How Long Does it Take to Get an HVAC or Refrigeration License in North Carolina?
It will take a minimum of 18 months (3,000 hours) to qualify to take any of the Technician license exams in North Carolina, but you will have most likely spent some time taking classes first or an apprenticeship will take four to five years. As an apprentice, you will be earning a wage as you learn what you need to pass the state licensing exam. Likewise, if you take classes first as part of a certificate program or earn an Associate degree, you’ll still need to acquire the required experience and you’ll be getting paid while you do.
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North Carolina HVAC/R Training Programs and Schools
There are many programs to get the training you need to become an HVAC/R professional in North Carolina and they are located all over the state.
There are currently two main organizations that approve HVAC programs and schools nationwide: HVAC Excellence and the Partnership for Air-Conditioning, Heating, Refrigeration Accreditation (PAHRA).
Those organizations have accredited one school each in North Carolina.
HVAC Excellence has accredited:
PARAH has accredited:
HVACClasses.org breaks down the credit hour requirements and tuition costs for both of the programs listed above as well as those at a couple of other schools.
Here are three lists of some of the best HVAC schools in North Carolina:
Niche: 2021 Best Colleges with HVAC and Refrigeration Engineering Technician Degrees in North Carolina
Tuition: The cost of tuition depends on the program you choose. Certificate programs can cost as little as $2,000 and associate degrees from community colleges can cost several thousand for in-state tuition. There are also many jobs listed for HVAC apprentices on zip recruiter and indeed. Employers will often sponsor employees in an apprentice training program as long as they get a minimum grade in their classes. Or you can look for formal apprenticeships through union and non-union organizations which can run from $500 to $2,000 or more, but those costs are usually spread out over the three to five years of the program.
UA Local 412 union serves North Carolina and South Carolina and offers apprentice training in plumbing and pipefitting as well as HVAC and Refrigeration Technology. The Plumbing Heating Cooling Contractors Association of North Carolina also has four-year plumbing and HVAC apprenticeships.
North Carolina’s Apprenticeship program is managed by the North Carolina Community College System. The website for the program, ApprenticeshipNC, will lead you to registered apprenticeships that meet national standards for registration with the U.S. Department of Labor. To get that recognition from the Department of Labor, the apprenticeship must include 2,000 hours of hands-on training and 144 hours of classroom instruction each year. Apprenticeships through the Department of Labor are recognized nationwide, so your credentials will move with you.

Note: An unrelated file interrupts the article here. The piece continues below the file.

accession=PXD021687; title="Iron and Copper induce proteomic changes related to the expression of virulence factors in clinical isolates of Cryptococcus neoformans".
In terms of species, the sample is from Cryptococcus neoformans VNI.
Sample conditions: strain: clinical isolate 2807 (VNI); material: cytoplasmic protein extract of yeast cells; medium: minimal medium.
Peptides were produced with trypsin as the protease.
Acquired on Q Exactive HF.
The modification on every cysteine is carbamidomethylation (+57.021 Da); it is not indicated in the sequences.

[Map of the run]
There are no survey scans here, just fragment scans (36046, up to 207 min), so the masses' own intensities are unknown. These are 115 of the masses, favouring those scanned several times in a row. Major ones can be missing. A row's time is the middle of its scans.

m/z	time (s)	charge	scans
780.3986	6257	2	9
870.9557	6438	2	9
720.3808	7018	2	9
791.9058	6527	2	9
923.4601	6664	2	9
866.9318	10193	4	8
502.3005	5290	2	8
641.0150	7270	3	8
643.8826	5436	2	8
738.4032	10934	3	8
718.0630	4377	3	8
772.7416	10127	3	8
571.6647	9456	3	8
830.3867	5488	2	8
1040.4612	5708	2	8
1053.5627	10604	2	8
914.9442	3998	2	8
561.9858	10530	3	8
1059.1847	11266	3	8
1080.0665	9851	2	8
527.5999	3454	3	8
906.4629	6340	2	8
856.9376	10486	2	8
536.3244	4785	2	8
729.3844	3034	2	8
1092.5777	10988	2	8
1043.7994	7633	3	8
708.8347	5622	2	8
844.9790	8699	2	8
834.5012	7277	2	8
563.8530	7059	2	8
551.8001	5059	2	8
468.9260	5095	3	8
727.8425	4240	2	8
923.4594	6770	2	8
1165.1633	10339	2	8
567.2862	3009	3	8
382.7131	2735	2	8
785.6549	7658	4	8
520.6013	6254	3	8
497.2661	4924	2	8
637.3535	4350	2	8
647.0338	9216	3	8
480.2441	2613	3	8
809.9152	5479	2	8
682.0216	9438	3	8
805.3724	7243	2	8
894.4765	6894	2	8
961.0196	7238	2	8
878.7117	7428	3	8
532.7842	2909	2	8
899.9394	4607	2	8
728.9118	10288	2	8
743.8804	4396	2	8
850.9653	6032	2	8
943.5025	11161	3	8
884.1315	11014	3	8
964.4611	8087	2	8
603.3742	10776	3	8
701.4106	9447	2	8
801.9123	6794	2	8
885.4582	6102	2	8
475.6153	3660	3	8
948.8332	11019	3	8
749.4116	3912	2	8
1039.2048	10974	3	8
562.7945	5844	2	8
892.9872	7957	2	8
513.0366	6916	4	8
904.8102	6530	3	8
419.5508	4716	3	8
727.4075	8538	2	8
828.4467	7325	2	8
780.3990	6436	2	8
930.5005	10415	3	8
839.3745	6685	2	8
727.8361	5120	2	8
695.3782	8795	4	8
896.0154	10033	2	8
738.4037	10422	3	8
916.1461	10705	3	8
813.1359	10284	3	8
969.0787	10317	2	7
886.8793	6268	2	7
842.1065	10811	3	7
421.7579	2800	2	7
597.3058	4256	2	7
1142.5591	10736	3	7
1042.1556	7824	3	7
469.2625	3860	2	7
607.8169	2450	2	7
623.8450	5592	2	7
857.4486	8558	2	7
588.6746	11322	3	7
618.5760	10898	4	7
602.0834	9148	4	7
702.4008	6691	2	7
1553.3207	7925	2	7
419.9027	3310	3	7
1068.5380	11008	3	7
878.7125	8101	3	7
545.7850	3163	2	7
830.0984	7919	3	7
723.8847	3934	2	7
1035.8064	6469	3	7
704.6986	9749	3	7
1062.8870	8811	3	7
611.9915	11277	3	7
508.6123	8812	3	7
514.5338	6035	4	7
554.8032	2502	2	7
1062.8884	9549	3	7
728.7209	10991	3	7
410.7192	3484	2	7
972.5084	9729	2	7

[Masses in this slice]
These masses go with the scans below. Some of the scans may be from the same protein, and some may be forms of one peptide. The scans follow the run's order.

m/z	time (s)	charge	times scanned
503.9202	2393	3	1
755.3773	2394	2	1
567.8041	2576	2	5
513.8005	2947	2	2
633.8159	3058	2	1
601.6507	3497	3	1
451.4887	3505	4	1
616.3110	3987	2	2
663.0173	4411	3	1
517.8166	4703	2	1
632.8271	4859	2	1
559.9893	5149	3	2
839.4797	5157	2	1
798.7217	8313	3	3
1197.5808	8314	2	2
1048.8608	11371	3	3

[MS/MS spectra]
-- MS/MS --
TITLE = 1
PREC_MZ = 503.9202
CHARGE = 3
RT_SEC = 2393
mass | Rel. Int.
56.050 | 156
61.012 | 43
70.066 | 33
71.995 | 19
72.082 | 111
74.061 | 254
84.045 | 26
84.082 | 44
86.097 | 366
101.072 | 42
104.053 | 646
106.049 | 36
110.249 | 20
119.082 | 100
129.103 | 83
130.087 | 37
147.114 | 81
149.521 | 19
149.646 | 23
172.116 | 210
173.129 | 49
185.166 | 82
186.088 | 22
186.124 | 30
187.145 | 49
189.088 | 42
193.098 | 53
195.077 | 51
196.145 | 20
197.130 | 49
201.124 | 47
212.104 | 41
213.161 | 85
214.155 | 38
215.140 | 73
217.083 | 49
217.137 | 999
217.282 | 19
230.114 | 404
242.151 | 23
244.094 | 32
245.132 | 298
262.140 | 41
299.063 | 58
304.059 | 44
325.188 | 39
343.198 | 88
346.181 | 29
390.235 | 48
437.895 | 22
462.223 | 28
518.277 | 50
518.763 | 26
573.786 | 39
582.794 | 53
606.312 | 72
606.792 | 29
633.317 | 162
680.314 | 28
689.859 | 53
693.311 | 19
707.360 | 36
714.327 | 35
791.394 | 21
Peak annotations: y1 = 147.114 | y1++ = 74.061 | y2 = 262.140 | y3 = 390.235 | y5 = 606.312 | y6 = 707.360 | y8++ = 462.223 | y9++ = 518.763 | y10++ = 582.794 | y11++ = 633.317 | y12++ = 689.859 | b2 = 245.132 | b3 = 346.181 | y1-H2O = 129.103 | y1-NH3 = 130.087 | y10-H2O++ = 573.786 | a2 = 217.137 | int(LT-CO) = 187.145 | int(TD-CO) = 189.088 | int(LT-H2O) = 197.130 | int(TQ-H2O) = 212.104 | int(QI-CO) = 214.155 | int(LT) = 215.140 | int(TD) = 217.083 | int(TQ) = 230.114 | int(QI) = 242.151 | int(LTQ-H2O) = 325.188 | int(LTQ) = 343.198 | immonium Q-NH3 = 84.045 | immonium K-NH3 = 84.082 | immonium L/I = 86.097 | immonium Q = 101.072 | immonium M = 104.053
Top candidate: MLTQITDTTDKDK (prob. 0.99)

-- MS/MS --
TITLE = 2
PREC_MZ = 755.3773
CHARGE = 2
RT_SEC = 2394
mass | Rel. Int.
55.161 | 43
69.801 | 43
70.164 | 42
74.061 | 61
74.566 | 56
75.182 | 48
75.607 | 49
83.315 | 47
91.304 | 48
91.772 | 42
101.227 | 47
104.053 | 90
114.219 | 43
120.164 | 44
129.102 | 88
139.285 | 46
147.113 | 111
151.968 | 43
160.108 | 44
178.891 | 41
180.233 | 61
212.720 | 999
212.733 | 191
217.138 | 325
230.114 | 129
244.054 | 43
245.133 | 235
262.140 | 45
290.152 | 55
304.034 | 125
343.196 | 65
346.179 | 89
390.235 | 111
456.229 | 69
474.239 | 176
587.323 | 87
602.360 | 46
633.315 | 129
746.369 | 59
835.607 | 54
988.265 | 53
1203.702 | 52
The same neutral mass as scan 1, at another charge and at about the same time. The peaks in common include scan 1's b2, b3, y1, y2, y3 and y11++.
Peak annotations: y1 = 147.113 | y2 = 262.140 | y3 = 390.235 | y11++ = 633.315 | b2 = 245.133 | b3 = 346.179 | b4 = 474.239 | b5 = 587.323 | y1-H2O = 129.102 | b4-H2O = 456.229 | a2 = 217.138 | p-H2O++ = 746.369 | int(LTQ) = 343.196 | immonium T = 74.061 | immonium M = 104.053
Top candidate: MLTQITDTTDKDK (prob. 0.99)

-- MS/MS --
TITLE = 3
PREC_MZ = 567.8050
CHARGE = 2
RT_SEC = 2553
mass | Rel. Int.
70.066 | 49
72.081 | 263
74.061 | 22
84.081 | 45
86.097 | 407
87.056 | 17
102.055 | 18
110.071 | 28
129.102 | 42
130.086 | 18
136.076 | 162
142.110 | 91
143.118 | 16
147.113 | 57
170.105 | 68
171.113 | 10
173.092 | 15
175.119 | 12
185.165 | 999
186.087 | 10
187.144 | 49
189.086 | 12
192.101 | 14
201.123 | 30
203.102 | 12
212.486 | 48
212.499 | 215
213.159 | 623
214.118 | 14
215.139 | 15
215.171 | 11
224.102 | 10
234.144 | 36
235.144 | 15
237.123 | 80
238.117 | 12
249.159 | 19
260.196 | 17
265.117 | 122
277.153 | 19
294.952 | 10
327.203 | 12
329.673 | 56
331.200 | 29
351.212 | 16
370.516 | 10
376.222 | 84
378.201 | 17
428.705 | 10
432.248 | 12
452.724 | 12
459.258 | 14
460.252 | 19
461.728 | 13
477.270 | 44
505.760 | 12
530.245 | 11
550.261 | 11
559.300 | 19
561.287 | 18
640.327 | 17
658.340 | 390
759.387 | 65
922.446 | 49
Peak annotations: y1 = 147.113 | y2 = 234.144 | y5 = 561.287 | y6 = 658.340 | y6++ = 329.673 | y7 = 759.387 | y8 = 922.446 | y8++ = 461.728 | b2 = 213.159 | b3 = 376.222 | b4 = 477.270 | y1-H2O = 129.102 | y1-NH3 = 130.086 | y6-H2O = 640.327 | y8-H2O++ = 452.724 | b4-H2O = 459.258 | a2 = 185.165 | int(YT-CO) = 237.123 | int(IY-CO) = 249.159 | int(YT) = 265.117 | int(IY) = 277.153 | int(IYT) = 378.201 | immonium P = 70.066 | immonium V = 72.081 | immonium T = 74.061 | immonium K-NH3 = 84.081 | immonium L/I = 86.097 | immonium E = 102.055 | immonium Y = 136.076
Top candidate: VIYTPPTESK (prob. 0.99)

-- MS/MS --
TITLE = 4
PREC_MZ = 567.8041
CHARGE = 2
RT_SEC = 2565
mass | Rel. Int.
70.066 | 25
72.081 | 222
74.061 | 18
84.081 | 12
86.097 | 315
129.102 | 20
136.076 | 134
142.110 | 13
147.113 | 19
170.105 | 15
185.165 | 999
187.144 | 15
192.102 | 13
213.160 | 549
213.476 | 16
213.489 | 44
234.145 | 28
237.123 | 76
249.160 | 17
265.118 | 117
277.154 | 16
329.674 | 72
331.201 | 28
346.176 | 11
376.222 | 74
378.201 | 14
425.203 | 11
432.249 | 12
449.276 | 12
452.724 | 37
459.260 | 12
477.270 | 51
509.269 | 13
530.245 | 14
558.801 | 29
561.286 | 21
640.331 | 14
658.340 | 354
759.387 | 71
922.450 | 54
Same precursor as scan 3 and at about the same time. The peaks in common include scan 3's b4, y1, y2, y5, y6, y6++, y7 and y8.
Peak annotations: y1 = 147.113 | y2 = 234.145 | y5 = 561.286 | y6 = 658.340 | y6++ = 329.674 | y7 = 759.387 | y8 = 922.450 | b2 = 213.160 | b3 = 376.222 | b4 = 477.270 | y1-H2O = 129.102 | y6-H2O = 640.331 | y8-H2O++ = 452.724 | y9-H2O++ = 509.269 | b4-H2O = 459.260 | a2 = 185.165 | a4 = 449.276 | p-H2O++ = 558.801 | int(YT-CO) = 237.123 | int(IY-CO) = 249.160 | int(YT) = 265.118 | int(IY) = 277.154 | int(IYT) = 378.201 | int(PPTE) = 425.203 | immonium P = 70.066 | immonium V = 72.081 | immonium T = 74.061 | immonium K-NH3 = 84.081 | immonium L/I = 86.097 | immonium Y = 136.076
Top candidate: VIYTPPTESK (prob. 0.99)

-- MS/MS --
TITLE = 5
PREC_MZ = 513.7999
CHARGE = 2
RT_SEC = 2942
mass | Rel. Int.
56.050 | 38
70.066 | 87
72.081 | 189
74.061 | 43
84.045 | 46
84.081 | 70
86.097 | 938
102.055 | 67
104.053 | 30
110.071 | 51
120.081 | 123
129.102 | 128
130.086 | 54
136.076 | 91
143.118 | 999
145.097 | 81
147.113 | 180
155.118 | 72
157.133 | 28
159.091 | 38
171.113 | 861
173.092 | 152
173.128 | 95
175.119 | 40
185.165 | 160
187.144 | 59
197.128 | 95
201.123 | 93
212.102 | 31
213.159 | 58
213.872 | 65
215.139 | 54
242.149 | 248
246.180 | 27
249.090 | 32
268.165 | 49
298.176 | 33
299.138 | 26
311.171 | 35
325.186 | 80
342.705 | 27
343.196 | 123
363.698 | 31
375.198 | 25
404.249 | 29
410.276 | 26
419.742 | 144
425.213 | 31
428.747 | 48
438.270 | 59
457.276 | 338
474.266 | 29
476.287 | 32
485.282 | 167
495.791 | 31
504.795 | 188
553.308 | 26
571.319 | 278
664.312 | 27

On-the-Job Experience: While on the job, you will need to have good customer service skills, be detail-oriented, have some mechanical capability, and be physically fit because the job can include some heavy lifting and hours of walking, standing, and working in tight spaces.
North Carolina HVAC/R Licensing Exam Details
The HVAC examinations are administered by PSI testing services. The Candidate Information Bulletin (CIB) provides you with information about the examination and application process. Every exam costs $100. Each of the HVAC trade exams for both the technician license and the contractor license are open book and each has a time limit of four hours. Contractor applicants will also need to take a 90-minute Business and Law exam. The Board gives detailed Exam Information on its website.
Examinations are given on a daily basis at seven testing centers throughout the state in Asheville, Charlotte, Winston-Salem, Raleigh, Fayetteville, Greenville, and Wilmington. If your application to test is approved, you will receive written notification including instructions for scheduling the examination, which must be taken within 30 days of the date of the notification letter.
The State Board of Refrigeration Contractors provides an examination packet for anyone applying to take the qualifying examination for a Refrigeration Contractor’s License. In the packet, you will find details on the reference materials you need to prepare, details of the examination process, and the application itself.
The exams are administered by the Board. Exams are scheduled by appointment in the Board office and are given in the Board Office located at 1027 US Highway 70 W Suite 221, Garner, NC, 27529. The $100 fee is payable to the State Board of Refrigeration Examiners and is a nonrefundable fee deposit for your exam.